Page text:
Advocating for Data: A Summary

London Plus, ROTA and HEAR Equality and Human Rights Network working in partnership to organise the advocating for data event

A discussion forum on the issues relating to data that represents London’s diverse communities

On Wednesday 29th May, London Plus, ROTA and HEAR Equality and Human Rights Network delivered the Advocating for Data event to raise awareness and stimulate discussion around the need for more detailed data on London’s ethnic groups.

The 2011 census tells us that over half Londoners do not define themselves as white British. This figure includes people from a range of different backgrounds and ethnicities. However, reporting of ethnic disparities usually focus on outcomes for white people compared to everyone else.

Many people from civil society organisations agree there is not enough detailed information to adequately represent the many different communities that are resident in London.

The Advocating for Data event was the first in a partnership developed by the three organisations in recognition that there is currently a need to advocate for more nuanced data on ethnicity, and to discuss what steps can be taken to start this process.

We profiled case studies demonstrating how the standardised ethnic categories which are used across the Government and NHS are too general. This highlighted how not having detailed data on London’s ethnic groups can impact negatively on funding resources being allocated appropriately. The case studies were from:

BME Health Forum

The BME Health Forum is a unique and well-established partnership between voluntary and community organisations, healthcare providers, commissioners, and local authorities.

They aim to reduce health inequalities for people from deprived communities and ensure that health and social care policies are informed by the views of local communities

Nafsika Thalassis outlined key health indicators reported by ethnic backgrounds, and gaps in coverage of specific groups. She also talked through the BME health forum’s work to devise a new way of collecting data about people’s ethnic background, and the categories they include in monitoring forms.

Council for Somali Organisations

The Council of Somali Organisations provides infrastructure support to Somali led community organisations, as well as a platform to address issues affecting the Somali community in London at a regional and national level.

Kahiye Alim gave an overview of the history of migration from Somalia to the UK. Currently, the UK is home to the largest Somali community in Europe, with an estimated 98,000 Somali-born immigrants residing in the UK in 2016.

He also outlined issues with the questions used in the census, with people either identifying as Somali or Somalilander. Responses from the Somali community were written under all of the main ethnic categories, highlighting the lack of a clear category for people to define themselves.

The Traveller Movement

The Traveller Movement (TM) is an award winning leading national charity committed to the fulfilment of human rights for ethnic minority Gypsy Roma and Traveller people. Promoting forward-looking strategies to advance equality, civic engagement, inclusion and community cohesion.

Jenni Berlin discussed the work they were doing to increase the use of classifications for Gypsy, Roma and Traveller people in surveys and equalities monitoring forms. She pointed out that only around one in five datasets published as part of the Race Disparity Audit included classifications for these groups, and most of these were in education.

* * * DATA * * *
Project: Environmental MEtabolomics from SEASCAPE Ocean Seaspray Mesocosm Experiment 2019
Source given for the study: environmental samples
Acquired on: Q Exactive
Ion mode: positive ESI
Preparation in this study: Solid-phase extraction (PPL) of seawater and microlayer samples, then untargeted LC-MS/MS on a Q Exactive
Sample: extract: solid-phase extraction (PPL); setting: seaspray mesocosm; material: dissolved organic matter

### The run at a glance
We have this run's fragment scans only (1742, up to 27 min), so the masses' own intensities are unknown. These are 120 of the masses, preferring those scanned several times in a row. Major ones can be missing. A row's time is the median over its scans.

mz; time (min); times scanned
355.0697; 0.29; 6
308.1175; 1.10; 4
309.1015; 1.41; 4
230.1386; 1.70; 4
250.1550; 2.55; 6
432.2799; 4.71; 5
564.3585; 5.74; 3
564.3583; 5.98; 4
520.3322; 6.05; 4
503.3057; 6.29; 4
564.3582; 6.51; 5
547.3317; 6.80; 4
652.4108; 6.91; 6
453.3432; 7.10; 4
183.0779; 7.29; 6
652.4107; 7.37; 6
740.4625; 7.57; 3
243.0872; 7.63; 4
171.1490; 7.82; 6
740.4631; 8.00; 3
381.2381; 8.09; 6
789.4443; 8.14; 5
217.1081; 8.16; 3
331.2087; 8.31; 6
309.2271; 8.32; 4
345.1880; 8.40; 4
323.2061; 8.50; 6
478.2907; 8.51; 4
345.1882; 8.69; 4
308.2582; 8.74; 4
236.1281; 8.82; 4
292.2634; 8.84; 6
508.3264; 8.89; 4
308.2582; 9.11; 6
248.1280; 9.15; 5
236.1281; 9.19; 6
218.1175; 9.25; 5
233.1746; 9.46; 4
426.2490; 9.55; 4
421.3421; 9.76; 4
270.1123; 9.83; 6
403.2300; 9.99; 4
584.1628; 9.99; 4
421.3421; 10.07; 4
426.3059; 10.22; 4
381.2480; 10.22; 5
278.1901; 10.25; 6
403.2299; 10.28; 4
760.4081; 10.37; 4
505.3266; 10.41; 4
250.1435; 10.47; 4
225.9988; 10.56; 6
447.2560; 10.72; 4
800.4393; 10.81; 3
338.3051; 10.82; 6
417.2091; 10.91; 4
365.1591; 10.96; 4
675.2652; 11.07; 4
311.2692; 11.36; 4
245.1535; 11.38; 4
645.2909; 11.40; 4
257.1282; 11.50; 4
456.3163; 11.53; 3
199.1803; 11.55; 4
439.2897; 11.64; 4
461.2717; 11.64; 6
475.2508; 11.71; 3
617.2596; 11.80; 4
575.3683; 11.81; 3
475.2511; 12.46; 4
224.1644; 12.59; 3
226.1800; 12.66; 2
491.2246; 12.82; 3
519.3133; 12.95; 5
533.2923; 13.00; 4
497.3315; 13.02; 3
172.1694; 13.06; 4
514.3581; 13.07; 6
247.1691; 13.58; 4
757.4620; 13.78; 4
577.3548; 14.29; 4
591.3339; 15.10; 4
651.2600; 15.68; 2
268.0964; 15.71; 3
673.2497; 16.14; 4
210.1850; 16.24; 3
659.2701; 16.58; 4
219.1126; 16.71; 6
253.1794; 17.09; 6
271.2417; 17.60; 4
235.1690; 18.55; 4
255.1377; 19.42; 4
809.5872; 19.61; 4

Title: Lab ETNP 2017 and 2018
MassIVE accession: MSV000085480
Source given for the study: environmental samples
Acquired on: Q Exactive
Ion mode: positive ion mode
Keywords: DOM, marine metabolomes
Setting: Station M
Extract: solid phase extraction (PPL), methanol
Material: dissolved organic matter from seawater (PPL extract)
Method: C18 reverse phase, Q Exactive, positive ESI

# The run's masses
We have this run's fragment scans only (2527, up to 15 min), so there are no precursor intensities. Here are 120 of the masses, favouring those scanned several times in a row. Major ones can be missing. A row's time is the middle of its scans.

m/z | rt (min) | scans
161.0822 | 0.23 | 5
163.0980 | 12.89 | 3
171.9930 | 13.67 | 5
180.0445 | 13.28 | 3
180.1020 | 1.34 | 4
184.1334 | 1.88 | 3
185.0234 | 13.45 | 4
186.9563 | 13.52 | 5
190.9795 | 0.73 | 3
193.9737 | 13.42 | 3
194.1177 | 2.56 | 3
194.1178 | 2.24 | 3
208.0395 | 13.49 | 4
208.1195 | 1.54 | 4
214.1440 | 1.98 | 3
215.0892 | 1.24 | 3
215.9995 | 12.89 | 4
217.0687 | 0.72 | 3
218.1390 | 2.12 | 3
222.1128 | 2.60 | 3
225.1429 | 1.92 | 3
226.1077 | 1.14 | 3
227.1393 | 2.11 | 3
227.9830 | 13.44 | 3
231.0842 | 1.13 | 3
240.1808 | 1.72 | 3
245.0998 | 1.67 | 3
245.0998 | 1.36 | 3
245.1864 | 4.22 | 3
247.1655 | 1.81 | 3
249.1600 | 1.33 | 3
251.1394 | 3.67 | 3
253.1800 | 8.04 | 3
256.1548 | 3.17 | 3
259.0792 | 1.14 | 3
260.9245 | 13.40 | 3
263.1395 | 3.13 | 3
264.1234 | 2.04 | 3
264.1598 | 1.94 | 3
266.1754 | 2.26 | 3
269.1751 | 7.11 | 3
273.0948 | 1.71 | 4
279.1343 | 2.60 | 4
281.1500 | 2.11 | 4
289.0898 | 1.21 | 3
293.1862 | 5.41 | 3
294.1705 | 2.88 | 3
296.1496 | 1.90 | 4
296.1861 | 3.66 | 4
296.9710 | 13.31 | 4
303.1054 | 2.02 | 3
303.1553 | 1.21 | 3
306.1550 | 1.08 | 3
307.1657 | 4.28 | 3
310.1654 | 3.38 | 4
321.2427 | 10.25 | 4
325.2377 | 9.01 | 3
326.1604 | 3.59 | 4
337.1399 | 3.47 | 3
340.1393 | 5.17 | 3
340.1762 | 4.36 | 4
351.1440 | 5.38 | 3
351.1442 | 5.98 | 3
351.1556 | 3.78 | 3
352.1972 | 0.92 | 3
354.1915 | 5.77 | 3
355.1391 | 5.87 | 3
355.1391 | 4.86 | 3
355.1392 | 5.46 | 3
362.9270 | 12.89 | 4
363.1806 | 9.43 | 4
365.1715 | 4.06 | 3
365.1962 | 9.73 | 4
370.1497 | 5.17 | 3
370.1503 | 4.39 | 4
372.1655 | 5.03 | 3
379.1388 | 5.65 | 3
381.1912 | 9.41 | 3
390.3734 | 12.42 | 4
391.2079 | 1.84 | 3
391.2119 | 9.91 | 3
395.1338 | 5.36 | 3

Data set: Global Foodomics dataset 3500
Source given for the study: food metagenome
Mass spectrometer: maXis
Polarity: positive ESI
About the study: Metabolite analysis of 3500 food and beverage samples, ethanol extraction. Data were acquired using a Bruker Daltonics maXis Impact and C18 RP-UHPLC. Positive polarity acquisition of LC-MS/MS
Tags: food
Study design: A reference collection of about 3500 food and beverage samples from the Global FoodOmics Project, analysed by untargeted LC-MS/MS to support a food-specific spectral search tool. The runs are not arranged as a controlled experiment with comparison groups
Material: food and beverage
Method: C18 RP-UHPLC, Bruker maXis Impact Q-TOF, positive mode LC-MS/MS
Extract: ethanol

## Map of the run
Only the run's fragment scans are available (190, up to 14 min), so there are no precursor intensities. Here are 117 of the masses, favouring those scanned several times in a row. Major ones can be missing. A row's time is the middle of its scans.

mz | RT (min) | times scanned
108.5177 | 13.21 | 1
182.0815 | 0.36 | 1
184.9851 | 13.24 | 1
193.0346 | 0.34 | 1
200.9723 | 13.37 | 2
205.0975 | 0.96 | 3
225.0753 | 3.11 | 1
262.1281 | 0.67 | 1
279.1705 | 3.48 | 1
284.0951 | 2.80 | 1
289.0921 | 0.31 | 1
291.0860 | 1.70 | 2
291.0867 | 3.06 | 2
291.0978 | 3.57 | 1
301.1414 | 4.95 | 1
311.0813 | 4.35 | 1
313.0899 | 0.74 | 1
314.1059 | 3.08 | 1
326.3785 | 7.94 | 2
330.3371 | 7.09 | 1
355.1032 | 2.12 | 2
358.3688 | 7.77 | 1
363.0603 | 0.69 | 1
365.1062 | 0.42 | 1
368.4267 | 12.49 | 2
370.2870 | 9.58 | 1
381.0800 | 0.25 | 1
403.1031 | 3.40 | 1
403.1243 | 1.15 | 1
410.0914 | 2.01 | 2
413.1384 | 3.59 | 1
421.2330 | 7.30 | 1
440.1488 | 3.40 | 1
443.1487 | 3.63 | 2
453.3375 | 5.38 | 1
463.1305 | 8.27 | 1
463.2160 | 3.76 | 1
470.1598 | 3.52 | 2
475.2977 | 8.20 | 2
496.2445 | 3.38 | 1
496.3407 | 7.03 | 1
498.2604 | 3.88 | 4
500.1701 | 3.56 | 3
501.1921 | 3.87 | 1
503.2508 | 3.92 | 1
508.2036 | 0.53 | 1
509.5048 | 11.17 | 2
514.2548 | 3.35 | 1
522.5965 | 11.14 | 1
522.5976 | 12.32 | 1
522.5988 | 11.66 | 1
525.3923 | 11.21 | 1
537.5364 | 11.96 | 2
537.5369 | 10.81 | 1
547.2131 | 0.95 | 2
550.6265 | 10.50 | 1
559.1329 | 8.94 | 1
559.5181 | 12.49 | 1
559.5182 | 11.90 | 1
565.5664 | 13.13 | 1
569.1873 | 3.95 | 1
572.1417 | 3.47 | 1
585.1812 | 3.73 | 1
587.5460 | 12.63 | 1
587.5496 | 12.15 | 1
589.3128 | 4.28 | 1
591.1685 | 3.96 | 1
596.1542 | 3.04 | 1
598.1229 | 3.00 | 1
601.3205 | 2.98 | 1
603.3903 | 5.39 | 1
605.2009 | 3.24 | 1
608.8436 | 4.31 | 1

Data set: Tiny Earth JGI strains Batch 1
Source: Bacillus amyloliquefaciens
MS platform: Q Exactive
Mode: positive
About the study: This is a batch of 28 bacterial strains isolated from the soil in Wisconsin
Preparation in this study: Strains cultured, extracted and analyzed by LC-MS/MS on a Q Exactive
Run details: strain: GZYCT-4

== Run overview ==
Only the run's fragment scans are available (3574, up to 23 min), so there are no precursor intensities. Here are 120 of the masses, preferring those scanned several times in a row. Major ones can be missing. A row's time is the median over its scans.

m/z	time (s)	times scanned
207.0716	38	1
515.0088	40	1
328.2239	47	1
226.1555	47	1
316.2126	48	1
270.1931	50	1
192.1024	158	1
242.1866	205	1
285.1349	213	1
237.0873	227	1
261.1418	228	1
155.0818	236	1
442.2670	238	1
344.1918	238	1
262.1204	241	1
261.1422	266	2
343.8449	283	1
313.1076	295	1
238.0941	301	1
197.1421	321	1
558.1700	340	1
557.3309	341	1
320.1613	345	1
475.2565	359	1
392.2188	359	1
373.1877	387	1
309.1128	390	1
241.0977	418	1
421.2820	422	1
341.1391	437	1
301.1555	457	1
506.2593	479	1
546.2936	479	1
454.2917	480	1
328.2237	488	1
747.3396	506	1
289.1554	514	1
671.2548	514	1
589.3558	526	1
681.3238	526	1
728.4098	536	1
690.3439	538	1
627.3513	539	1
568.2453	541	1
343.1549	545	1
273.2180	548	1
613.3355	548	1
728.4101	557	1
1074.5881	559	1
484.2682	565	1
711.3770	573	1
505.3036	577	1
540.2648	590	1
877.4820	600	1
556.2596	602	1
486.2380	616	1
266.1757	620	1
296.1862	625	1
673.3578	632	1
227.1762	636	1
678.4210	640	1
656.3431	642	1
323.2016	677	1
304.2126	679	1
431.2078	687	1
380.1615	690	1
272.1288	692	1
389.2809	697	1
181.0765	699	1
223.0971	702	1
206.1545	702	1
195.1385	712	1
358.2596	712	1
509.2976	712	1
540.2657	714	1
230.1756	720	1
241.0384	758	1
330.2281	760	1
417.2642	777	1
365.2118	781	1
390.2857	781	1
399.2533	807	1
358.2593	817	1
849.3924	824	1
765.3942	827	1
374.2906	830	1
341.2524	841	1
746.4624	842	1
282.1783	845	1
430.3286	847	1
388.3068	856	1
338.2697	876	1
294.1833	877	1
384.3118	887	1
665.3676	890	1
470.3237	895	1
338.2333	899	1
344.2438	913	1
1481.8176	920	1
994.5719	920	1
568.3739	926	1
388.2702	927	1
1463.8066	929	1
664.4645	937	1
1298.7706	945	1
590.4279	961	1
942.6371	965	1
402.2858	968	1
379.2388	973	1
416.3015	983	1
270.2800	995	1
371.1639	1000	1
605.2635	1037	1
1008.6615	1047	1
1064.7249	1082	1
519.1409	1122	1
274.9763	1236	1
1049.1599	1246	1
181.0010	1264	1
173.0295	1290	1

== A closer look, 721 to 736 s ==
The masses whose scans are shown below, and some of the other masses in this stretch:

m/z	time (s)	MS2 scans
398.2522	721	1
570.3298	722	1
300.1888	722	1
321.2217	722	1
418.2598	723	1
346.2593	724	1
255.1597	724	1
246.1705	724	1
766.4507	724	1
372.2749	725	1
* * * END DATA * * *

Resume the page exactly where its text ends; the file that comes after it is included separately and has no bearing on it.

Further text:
Despite the NHS not including the categories in their data dictionaries, health outcomes for Gypsies, Roma & Travellers are particularly poor. 42% of Gypsies and Travellers are affected by a long-term condition, as opposed to 18% of the general population.

Breakout groups and panel discussions

In the breakout discussions attendees were asked to reflect on the problems with current data collection methods and potential solutions. The discussions brought up a number of issues which were addressed to the panel.

The panel included the case study representatives and:

  • Hannah Goulding – GLA
  • Klara Skrivankova – Trust for London
  • Christine Goodall – HEAR
  • Natasha Codiroli Mcmaster – London Plus
  • Andy Gregg – Race on the Agenda (chair)

Questions centred around the barriers that prevent statutory services from collecting more detailed information and how these could be overcome. One suggestion was that more focus should be given by data collectors on building relationships with communities to create trust in data collection. Could this lead to more detailed data on London’s ethnic groups?

The sharing of data from smaller on-the-ground organisations, with potentially very rich information not collected in larger surveys, was also discussed.

There are a number of gaps in data that are not widely known about, for example, homelessness numbers and information on individuals. However, there are many barriers to consider here, including ethical considerations and the need to safely share data.

The issues of self-classification were also discussed, with people sharing experiences of trialling this approach. The question of how many categories are too many, or too few, remains up for debate. However, the event gave us a starting point for more in-depth and coordinated action on these issues.

If you have any questions about the Advocating for Data event or are interested in getting in touch about our plans for a follow up event, please contact Natasha or Leah at London Plus.